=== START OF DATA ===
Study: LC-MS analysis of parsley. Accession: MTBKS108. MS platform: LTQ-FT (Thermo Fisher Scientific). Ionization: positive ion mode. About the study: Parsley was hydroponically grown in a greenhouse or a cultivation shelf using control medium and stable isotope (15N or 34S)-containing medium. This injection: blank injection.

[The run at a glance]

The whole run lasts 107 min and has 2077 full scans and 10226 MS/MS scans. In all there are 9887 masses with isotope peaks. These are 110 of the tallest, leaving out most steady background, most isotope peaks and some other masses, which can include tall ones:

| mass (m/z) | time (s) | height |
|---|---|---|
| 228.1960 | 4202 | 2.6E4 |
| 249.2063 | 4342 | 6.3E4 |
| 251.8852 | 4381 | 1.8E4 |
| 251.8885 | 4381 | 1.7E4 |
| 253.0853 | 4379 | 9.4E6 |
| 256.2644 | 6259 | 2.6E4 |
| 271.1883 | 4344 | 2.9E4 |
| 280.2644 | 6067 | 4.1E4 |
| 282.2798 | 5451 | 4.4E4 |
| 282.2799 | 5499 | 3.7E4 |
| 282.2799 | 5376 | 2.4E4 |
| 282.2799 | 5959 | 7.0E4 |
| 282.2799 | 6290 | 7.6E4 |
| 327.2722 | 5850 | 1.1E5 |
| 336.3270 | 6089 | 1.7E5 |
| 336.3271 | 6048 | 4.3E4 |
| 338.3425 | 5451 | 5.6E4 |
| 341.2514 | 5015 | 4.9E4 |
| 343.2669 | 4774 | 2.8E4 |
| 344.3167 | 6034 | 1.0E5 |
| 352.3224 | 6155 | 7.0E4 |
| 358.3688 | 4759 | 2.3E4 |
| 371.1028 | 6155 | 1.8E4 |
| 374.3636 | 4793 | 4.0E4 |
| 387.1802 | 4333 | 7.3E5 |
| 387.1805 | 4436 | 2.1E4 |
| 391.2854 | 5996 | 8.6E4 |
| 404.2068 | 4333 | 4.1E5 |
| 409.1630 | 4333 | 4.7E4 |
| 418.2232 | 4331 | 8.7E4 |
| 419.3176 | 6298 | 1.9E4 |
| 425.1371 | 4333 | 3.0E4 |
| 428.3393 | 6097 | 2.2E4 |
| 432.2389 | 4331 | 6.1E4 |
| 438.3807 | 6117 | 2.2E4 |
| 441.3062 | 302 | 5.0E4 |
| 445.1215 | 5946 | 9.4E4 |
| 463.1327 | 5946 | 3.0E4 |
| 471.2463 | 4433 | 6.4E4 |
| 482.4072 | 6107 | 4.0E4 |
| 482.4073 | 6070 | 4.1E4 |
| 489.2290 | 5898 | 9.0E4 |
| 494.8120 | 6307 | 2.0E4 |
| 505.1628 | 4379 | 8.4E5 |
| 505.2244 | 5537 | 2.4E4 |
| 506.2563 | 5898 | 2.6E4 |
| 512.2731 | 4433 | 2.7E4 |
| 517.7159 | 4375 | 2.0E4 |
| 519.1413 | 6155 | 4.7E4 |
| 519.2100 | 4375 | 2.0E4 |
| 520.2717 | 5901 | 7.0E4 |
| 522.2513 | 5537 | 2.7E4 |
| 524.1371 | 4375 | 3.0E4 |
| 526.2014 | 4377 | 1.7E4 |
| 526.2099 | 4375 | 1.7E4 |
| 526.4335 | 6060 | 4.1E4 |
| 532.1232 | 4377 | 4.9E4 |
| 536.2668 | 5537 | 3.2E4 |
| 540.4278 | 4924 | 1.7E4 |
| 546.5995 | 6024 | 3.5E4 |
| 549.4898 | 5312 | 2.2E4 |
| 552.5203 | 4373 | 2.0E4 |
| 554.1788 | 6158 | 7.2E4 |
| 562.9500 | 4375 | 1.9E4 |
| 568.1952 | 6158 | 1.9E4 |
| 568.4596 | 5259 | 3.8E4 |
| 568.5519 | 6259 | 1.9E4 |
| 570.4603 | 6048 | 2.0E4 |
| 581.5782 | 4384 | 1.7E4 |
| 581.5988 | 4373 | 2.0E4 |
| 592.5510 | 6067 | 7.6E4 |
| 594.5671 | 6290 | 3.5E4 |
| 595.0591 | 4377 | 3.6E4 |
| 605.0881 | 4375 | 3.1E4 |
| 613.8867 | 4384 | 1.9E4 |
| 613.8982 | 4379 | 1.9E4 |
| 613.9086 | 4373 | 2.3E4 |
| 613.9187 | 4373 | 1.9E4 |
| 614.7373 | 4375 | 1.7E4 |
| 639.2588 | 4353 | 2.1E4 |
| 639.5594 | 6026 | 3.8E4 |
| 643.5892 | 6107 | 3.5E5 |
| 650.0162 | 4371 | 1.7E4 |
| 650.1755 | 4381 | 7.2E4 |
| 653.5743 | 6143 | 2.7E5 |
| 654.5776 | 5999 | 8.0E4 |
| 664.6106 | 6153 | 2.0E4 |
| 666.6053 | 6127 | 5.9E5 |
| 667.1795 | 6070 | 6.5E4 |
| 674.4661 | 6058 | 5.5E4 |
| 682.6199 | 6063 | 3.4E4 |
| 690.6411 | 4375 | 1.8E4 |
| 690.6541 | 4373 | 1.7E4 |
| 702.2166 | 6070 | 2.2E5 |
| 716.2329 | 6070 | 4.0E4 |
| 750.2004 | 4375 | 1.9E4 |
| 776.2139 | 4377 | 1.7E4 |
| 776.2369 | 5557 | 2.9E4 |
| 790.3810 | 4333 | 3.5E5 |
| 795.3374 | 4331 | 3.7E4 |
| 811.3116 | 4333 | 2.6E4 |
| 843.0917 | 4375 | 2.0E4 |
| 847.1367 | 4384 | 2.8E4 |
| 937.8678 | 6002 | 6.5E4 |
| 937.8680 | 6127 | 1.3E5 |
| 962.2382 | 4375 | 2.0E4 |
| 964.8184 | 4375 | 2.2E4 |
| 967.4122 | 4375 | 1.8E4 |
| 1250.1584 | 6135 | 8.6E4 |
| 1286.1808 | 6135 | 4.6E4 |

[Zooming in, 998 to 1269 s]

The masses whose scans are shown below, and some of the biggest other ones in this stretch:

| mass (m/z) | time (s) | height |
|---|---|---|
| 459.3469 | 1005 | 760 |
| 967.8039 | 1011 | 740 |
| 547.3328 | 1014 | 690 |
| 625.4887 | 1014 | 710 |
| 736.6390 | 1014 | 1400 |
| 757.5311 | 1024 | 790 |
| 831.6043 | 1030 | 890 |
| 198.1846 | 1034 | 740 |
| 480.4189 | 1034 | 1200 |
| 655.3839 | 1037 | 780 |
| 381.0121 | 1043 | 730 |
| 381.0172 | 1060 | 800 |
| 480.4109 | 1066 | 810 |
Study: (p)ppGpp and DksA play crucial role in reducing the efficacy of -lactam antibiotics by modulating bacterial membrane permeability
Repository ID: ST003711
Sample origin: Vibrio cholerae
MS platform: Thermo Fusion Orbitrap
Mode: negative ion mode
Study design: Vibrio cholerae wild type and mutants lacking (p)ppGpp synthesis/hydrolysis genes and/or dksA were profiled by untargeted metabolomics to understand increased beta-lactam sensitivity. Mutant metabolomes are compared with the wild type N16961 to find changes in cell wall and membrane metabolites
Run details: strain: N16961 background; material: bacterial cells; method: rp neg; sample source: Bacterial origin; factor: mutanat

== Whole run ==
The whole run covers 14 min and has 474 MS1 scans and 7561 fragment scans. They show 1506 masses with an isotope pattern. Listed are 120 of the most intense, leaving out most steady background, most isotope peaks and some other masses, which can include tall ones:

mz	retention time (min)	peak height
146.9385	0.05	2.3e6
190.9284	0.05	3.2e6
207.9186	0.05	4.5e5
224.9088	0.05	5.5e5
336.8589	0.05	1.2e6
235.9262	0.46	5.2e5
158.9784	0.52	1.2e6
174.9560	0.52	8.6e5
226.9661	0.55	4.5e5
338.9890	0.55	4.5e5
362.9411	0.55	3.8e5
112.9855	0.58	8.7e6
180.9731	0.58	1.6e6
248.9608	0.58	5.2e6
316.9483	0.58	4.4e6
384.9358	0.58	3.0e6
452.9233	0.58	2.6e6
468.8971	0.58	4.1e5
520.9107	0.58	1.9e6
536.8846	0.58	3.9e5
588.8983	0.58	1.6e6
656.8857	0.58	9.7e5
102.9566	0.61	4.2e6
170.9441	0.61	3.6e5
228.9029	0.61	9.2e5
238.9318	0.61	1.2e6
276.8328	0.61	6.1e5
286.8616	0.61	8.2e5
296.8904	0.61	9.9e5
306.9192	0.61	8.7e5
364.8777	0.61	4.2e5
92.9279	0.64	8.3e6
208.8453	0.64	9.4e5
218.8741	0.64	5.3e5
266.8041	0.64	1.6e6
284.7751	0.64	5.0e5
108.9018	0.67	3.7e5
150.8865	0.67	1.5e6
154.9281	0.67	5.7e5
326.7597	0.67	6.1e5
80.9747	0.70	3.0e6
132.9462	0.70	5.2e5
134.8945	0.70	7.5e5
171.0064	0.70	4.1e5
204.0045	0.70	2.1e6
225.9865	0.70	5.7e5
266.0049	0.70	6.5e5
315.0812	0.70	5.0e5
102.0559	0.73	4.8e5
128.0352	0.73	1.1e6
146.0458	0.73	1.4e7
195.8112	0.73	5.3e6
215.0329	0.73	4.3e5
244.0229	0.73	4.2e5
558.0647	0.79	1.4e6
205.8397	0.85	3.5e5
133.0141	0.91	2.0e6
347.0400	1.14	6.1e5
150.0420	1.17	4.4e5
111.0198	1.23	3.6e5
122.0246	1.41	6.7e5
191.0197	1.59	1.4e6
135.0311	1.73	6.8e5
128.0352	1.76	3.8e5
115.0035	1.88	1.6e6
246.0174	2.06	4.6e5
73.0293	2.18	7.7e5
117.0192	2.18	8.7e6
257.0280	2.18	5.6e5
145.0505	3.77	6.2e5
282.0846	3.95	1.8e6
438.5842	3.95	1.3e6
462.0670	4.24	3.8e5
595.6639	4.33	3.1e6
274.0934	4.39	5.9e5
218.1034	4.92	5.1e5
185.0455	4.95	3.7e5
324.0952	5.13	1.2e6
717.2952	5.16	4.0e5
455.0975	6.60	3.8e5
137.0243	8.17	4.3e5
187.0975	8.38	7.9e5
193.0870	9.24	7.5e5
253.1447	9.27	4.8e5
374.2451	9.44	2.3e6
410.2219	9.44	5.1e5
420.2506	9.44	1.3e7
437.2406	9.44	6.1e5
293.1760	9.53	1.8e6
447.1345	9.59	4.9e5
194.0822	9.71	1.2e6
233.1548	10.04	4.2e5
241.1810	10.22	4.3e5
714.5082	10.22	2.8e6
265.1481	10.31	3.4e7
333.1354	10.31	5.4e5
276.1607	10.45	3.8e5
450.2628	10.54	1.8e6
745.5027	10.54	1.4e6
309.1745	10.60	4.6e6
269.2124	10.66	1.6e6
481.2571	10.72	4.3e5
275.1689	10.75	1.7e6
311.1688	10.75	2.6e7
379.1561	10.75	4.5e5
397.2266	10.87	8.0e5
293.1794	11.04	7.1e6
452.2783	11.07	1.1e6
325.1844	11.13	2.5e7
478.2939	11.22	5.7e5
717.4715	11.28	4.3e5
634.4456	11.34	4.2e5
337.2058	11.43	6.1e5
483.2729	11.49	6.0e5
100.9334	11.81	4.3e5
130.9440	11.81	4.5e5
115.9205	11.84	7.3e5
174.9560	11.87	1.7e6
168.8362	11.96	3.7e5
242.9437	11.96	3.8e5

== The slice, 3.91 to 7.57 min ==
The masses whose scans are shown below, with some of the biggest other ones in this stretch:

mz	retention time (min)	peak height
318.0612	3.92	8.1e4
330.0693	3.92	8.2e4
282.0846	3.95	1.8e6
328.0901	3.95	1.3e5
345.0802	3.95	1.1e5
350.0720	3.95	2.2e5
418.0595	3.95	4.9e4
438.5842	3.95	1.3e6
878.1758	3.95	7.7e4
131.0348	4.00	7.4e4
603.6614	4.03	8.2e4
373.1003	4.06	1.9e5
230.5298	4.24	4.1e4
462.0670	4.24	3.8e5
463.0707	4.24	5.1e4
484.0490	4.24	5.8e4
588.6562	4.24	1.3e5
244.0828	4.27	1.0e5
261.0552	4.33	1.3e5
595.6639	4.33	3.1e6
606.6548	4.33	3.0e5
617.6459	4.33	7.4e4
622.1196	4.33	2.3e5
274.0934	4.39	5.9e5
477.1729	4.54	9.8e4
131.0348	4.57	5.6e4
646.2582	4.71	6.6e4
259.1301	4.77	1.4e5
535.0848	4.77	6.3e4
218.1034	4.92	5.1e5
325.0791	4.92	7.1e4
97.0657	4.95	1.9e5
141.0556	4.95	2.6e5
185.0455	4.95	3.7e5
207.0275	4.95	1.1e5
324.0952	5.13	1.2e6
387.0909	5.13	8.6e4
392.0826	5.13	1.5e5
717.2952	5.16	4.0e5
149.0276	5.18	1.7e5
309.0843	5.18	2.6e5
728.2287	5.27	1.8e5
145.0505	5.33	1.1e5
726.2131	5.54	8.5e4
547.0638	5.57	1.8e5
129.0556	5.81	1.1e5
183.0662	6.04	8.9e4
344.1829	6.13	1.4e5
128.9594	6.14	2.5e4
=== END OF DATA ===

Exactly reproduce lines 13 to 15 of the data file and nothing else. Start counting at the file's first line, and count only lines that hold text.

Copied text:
| 280.2644 | 6067 | 4.1E4 |
| 282.2798 | 5451 | 4.4E4 |
| 282.2799 | 5499 | 3.7E4 |